Asparagus is considered a delicacy in western culture, often eaten in high esteem with eggs or salmon.  As a vegetable, asparagus is a good source of vitamin K, zinc, iron and folate; however, one downside it can produce offensive odorous urine. The first documentation of this odour has been traced back to 1702, however, humans have been eating asparagus for thousands of years.

The ability to detect the ‘I ate asparagus last night’ urine smell does not occur in everyone. The odorous sulphur smell is not linked to the kidney’s ability to process asparagus metabolites, in fact, the smell is linked to the olfactory system (smell receptors) in our nose. This comes down to genetics, with two in five people having DNA variations within their olfactory system giving them the ability to detect this smell. Lucky them!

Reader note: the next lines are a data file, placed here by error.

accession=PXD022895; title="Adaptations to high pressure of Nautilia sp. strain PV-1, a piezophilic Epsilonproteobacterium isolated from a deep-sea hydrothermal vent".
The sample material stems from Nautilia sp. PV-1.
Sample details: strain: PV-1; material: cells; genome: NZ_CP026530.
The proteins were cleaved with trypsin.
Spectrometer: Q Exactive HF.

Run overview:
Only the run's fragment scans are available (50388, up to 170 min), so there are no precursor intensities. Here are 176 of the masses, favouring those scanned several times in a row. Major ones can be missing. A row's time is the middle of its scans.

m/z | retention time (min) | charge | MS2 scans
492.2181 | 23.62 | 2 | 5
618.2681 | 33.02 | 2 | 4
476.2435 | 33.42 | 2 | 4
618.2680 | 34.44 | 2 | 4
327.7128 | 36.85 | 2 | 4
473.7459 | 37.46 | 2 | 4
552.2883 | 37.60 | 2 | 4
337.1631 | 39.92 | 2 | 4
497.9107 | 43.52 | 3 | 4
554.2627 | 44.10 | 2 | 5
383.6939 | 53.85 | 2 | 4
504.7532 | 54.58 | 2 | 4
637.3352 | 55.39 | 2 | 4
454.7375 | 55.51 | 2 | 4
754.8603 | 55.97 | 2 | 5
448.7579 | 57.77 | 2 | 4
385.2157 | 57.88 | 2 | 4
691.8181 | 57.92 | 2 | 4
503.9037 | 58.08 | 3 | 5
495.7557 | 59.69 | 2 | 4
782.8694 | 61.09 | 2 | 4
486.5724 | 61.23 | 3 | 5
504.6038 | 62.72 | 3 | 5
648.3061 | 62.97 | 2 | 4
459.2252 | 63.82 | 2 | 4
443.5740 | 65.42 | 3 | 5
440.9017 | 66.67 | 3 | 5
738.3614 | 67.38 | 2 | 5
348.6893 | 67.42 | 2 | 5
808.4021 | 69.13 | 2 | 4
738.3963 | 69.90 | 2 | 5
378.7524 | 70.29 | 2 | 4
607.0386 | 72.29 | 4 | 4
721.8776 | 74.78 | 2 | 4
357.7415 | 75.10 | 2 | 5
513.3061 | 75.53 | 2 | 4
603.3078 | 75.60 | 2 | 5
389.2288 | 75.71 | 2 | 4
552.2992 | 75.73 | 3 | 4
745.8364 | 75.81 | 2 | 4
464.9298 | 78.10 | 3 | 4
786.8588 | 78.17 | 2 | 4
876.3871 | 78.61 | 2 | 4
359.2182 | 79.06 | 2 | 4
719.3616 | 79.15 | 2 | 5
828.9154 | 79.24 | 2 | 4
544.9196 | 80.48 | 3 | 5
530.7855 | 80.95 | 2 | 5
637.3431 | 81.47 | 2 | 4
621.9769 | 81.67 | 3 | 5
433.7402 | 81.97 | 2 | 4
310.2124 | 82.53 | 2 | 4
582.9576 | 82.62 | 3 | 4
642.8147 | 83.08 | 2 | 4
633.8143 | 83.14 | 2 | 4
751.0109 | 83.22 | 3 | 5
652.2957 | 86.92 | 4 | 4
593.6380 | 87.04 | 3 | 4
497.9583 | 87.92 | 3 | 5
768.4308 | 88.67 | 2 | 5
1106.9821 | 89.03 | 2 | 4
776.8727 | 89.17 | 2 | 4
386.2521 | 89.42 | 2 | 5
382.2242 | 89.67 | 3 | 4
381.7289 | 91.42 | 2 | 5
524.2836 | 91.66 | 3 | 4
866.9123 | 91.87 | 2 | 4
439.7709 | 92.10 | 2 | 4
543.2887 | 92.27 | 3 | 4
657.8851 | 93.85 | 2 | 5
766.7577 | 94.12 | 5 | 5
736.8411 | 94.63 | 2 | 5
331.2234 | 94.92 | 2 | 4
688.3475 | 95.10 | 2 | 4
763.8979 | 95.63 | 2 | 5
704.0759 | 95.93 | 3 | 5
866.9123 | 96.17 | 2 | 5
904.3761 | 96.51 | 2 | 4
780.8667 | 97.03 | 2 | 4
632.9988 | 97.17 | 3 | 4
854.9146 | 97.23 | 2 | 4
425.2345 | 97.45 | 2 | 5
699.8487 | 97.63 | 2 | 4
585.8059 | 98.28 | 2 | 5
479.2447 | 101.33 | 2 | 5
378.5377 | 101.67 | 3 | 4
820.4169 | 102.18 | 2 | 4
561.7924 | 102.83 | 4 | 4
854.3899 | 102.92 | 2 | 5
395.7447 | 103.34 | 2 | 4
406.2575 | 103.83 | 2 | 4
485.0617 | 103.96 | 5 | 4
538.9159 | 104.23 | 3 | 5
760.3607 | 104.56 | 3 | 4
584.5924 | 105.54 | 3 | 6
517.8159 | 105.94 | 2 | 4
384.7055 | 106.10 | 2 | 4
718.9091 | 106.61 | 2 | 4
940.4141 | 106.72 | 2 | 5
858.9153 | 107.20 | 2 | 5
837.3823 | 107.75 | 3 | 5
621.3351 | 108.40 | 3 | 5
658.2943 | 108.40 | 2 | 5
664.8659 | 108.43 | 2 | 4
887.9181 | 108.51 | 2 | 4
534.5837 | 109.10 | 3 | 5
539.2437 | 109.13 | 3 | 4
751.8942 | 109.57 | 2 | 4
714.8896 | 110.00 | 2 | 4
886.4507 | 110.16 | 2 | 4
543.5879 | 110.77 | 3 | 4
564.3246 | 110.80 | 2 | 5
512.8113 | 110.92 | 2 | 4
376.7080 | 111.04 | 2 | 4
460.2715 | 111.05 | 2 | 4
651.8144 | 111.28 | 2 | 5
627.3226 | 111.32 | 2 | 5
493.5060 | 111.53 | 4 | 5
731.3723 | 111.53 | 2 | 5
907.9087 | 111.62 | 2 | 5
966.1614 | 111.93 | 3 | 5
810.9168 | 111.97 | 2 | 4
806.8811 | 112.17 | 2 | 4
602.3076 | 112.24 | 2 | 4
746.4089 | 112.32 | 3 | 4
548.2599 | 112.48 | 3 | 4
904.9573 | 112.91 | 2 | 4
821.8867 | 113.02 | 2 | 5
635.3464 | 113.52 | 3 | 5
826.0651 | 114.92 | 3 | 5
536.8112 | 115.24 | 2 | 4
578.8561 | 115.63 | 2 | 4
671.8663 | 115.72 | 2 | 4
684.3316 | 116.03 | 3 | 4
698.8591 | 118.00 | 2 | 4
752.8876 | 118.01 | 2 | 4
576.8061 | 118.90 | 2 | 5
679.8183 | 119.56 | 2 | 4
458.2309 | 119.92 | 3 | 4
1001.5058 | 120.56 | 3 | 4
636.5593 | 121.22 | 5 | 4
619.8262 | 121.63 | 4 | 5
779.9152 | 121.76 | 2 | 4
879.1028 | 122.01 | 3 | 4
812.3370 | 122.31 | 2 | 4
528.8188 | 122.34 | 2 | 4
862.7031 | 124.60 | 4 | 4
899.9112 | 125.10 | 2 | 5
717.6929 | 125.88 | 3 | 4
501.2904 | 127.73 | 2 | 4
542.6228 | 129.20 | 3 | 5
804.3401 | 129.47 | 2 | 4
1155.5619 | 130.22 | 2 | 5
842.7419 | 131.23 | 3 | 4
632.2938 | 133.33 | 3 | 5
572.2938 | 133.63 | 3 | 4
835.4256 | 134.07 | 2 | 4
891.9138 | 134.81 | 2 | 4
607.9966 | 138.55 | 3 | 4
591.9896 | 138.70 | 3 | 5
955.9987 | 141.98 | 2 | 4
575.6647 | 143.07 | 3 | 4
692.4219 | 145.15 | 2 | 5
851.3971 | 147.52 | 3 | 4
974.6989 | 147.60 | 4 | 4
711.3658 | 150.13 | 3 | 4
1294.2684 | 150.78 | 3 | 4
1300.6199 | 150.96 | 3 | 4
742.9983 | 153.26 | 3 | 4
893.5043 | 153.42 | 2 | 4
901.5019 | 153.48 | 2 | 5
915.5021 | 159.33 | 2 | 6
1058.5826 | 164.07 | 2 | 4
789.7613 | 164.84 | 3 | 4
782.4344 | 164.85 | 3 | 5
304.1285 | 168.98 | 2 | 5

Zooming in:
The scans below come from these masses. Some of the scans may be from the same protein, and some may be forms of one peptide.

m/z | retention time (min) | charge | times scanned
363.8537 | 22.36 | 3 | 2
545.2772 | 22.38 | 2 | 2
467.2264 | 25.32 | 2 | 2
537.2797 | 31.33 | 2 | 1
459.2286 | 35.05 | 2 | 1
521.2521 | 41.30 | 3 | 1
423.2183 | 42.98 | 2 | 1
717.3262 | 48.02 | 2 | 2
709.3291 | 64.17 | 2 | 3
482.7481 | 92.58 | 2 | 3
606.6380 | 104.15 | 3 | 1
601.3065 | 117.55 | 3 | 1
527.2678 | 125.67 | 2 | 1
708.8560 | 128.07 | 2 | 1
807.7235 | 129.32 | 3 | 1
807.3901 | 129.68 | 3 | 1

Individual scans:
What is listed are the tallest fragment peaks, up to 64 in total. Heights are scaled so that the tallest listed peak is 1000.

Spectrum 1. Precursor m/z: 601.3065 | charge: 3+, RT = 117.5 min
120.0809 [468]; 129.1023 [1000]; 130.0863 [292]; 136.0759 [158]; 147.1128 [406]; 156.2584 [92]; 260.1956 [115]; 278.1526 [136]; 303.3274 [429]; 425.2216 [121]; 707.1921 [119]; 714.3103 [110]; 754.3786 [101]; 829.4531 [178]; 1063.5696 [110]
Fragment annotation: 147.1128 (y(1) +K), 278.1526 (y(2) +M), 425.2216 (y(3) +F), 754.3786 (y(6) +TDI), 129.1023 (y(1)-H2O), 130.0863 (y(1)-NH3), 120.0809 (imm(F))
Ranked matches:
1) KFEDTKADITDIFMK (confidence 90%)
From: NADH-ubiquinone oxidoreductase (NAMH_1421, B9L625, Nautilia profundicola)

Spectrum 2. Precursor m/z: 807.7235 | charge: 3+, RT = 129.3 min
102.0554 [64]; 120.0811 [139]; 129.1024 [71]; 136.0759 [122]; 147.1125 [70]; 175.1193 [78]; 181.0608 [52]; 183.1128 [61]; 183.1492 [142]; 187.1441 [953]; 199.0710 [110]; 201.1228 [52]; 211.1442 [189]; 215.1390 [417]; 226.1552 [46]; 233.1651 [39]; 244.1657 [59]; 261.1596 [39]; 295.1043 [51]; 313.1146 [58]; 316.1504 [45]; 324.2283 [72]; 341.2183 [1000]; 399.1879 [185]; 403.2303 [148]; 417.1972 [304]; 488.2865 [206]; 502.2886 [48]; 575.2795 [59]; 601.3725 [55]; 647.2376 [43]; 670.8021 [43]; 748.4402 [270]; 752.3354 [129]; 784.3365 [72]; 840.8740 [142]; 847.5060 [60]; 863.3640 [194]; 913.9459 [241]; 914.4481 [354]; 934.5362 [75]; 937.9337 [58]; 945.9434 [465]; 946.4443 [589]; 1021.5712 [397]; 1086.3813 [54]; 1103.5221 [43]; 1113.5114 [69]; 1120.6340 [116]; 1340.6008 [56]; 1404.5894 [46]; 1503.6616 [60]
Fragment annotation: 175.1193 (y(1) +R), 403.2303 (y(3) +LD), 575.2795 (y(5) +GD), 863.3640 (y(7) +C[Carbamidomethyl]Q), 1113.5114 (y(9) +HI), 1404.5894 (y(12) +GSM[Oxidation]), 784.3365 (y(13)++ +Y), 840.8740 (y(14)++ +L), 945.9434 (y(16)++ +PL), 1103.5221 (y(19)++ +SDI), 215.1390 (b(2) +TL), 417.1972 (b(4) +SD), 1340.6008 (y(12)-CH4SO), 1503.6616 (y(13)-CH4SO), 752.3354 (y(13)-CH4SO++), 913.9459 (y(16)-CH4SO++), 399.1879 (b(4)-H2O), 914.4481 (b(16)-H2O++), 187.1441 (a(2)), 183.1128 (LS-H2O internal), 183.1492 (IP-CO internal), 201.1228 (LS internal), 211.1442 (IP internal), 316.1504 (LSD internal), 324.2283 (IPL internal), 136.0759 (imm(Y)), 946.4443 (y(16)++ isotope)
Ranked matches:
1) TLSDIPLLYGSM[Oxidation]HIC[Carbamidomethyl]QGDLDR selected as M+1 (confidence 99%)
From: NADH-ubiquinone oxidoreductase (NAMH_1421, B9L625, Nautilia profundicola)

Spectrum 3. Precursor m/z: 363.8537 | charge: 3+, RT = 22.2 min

A large study with 7,000 people showed that 40% of participants strongly agreed they could smell the sulphur odour, whereas 60% could not. Interesting the ability to detect this smell was higher in men than women. This may or may not be related to the difference in positioning between the two sexes during urination. In relation the male versus female phenonium, there are some debates in this world that science doesn’t have the answers too and this is one. Science is definite through that the ability to detect the post-asparagus urine smell is related to genetics.

Alyce Rees – Accredited Practising Dietitian/ Personal Trainer

Food in Action – Dolphins Health Precinct, Redcliffe

Phone: 07 3880 3729

Email: [email protected]

Dietitian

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